When you take a doctor out of that scenario and put them in front a computer, you put the diagnosis back in the patient’s hand where a thermometer may not accurately convey temperature. Or they can’t take blood pressure. And it makes it difficult for doctors to prescribe medication. So that, coupled together with the fact that telemedicine is outlawed in nearly 20 states across the U.S. — we don’t see that as the way forward. We see a big need for physical interaction between patients and physicians and we see that as the next wave of care being delivered.
John Doerr, a partner at VC firm Kleiner Perkins Caufield & Byers called Healthcare “the most screwed up industry in the nation.” Is this good news or bad news for startups?
The healthcare industry, from both the technology and startup perspective, has remained historically untapped, and I think there are a lot of ways to disrupt it. A lot the innovation has been technologies centered around the existing system and the industry as it stands. I don’t want to say it’s “screwed up” because it’s worked for a lot of people so far, and having the healthcare governance in place has been vital until now. I think there comes a point at when some of that governance and red tape may get in the way of innovation, and we’re starting to see that.
The big push now is toward the “quantified self,” with people becoming more cognizant of their healthcare with wearable devices; and with technologies like Medicast which are empowering people, saving the healthcare industry precious dollars and increasing patient outcome. So it’s time to find ways for startups and technology companies to collaborate with the healthcare industry and governmental agencies to make that change more efficient, to make sure it has a better outcome for our future generations. I think we’re just on the first page of that wave right now where we’re really starting to disrupt.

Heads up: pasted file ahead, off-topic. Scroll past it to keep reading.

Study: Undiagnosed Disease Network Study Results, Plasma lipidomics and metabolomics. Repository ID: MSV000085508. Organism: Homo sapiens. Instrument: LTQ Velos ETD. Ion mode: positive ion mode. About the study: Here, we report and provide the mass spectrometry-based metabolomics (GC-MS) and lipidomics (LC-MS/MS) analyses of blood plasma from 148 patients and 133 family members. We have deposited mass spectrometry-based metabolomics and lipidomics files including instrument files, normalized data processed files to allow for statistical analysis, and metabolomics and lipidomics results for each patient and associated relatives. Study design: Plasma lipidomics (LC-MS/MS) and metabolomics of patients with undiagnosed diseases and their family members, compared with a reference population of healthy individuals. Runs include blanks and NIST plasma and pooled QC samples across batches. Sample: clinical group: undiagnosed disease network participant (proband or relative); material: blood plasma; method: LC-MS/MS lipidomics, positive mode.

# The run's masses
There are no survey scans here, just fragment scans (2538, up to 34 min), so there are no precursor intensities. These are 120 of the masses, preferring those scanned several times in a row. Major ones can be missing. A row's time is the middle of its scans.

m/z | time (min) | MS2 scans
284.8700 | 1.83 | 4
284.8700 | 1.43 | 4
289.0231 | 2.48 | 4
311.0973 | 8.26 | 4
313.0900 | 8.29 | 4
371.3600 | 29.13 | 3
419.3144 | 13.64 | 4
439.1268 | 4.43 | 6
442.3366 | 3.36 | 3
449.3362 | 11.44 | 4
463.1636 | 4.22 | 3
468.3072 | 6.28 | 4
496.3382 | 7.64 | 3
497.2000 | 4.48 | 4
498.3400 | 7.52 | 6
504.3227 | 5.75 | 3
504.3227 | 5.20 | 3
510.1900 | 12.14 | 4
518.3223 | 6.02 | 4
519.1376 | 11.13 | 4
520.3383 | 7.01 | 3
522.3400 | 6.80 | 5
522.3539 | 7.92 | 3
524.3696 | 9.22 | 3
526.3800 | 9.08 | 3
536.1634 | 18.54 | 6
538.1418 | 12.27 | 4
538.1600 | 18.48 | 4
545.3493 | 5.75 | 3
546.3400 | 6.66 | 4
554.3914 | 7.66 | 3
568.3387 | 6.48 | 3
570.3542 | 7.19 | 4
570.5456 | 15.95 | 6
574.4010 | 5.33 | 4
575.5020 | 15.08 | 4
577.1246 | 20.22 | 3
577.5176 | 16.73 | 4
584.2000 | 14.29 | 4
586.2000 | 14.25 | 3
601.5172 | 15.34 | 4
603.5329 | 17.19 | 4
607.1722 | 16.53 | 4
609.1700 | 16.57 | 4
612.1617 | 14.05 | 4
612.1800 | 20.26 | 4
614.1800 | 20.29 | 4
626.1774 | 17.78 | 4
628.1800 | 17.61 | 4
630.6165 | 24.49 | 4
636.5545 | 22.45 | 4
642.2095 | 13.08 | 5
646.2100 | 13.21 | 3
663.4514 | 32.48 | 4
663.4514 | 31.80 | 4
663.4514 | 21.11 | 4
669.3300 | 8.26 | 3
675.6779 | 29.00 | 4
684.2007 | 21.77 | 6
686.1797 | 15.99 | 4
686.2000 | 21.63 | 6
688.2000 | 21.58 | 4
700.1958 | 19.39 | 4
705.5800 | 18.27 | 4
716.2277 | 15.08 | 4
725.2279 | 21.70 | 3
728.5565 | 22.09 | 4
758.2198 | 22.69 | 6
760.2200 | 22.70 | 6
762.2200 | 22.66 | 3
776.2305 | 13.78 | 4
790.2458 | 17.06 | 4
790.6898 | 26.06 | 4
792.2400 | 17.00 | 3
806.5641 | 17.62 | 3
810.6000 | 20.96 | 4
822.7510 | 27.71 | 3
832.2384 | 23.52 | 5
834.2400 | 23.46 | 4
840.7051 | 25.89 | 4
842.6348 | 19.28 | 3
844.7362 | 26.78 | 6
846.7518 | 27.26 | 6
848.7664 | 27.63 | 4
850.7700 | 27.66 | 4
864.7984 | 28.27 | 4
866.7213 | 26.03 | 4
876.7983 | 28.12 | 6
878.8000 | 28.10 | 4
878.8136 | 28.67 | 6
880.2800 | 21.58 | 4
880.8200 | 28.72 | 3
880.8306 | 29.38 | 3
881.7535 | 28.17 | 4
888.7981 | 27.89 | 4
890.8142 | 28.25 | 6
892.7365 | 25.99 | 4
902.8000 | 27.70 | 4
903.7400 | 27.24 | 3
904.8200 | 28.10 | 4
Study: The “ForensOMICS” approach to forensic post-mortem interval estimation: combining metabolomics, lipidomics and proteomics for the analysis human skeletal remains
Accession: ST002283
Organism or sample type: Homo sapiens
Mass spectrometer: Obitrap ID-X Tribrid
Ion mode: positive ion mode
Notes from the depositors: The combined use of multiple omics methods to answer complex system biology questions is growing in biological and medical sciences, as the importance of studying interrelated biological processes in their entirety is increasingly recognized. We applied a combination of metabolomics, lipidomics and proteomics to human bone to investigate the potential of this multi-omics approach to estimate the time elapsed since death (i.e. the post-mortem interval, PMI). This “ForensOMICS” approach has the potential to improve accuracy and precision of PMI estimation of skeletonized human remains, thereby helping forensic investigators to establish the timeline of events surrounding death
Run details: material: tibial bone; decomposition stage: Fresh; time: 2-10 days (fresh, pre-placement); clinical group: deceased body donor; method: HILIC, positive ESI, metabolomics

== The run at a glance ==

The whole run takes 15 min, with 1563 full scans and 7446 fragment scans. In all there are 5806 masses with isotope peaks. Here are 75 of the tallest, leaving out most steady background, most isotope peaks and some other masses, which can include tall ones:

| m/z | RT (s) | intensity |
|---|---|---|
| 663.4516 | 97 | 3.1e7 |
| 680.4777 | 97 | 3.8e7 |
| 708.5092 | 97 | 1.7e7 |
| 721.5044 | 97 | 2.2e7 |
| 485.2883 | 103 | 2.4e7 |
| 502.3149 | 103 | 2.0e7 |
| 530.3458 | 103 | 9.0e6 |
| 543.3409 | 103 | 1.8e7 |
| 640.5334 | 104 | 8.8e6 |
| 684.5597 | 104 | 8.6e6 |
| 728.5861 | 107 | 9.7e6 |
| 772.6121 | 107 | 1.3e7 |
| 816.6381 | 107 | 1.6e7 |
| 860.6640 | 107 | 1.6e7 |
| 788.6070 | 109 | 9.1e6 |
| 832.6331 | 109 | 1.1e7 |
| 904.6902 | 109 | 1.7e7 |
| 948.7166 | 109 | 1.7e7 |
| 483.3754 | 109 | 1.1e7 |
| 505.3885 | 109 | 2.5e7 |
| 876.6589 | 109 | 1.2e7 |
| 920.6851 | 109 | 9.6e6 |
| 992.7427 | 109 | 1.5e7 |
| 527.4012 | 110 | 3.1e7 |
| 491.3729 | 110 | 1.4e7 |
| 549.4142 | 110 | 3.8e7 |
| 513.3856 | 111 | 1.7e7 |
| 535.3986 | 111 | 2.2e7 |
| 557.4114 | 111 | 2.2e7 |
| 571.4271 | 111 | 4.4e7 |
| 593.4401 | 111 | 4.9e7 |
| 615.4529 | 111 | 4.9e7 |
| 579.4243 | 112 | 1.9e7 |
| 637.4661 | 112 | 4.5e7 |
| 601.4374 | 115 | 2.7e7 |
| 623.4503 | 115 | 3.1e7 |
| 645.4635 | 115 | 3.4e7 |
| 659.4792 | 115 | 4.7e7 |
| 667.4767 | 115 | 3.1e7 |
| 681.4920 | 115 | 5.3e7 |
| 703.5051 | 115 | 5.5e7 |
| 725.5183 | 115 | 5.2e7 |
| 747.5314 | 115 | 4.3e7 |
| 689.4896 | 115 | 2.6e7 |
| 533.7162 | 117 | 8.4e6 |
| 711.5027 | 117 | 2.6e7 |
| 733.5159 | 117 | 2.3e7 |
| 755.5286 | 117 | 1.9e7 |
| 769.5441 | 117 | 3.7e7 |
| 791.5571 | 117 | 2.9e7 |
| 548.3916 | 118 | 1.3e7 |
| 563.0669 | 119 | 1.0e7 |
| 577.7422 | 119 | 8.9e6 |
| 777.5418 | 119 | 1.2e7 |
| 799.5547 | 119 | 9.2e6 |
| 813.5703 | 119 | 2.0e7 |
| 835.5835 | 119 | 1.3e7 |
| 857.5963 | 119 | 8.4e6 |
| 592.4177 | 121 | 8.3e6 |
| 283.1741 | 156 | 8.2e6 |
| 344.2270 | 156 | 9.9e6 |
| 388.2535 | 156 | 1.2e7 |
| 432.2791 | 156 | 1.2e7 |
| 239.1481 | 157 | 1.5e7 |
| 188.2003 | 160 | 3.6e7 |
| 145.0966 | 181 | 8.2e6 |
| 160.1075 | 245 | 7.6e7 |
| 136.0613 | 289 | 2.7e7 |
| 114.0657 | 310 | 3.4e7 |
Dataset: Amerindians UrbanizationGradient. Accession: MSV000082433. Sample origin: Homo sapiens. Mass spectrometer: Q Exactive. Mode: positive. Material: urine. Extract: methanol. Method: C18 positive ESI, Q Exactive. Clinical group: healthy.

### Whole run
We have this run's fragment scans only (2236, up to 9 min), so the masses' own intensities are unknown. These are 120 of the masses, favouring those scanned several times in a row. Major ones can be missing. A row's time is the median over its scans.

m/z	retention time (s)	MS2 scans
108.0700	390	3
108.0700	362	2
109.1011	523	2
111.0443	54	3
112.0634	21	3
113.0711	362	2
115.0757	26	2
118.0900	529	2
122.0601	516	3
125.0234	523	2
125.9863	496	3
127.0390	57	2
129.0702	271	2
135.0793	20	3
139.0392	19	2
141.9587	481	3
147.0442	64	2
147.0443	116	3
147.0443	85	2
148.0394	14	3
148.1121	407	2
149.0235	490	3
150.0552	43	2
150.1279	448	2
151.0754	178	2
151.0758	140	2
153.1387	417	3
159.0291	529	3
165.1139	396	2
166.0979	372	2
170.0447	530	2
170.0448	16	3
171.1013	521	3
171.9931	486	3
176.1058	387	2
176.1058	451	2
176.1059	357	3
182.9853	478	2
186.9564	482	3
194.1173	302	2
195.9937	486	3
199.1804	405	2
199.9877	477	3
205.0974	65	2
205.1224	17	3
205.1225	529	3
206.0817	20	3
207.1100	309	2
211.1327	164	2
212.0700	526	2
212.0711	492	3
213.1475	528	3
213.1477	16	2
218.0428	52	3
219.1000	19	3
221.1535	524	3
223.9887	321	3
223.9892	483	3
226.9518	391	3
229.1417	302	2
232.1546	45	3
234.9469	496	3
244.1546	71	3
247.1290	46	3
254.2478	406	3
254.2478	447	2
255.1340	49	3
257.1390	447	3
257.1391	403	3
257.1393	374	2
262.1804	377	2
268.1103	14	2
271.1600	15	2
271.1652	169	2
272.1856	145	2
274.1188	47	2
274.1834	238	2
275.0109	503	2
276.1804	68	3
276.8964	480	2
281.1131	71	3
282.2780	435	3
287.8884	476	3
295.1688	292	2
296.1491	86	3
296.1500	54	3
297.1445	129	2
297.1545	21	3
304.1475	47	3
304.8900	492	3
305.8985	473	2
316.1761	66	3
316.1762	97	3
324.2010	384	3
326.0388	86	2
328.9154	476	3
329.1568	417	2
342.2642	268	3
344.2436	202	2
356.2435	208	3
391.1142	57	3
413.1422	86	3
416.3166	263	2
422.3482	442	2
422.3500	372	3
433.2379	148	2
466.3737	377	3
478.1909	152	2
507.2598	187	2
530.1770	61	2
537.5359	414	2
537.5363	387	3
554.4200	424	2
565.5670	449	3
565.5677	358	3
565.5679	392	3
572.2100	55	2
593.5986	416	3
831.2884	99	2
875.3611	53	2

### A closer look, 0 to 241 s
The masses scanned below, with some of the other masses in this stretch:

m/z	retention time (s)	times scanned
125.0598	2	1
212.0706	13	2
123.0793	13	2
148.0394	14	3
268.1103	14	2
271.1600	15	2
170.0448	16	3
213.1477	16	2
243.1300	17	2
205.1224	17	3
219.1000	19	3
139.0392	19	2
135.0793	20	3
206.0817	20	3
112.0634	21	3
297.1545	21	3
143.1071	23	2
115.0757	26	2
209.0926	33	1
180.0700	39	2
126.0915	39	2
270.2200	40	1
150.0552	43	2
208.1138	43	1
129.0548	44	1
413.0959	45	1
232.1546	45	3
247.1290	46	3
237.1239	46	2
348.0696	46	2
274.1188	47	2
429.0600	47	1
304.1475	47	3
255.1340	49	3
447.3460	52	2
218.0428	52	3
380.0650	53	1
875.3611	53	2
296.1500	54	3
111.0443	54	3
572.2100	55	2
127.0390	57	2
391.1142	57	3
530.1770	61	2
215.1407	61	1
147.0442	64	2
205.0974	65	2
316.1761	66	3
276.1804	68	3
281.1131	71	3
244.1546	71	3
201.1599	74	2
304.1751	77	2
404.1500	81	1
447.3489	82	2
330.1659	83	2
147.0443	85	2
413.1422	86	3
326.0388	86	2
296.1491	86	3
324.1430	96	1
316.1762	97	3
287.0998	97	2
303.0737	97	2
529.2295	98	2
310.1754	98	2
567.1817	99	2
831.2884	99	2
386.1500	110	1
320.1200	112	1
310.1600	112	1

From a market perspective, what shifts do you see occurring with the economics of healthcare?
I think we’re seeing a shift in both supply and demand, and there’s going to be a shortage of 65,000 primary care doctors in the next 10 years. So that’s changing people’s mentality of how care is delivered.
One big part of that is primary care is a difficult space, people don’t want to get into it. Doctors already in primary care are looking into more private types of care or they’re looking to specialize, build up concierge type practices which are more local, and build close relationships with their patients. The whole ecosystem is going to shift being driven by doctor’s delivering more value and being more locally.
Outside of policy, what’s holding back innovation in the local healthcare market in the U.S.?
When you look at healthcare from a local perspective, it’s patchy. There are communities of people who are under-insured, people uneducated on what their options are, and a fear of government getting in the way of their healthcare. There is a lot of room for education.
As a general public, there’s a lot more that could be done by educating people to inform them of what is affecting them in their neighborhood, city, town, state, and region, and what they need to be cognitive and aware of moving forward. Initiatives are popping up around the country, and people need to be more open about it. Healthcare is one of the most important things that affect every person, so once we can get over these views of being stuck in our ways of thinking and educating ourselves, is when we will see progress towards better health in general.
Myriah Towner is an intern at Street Fight.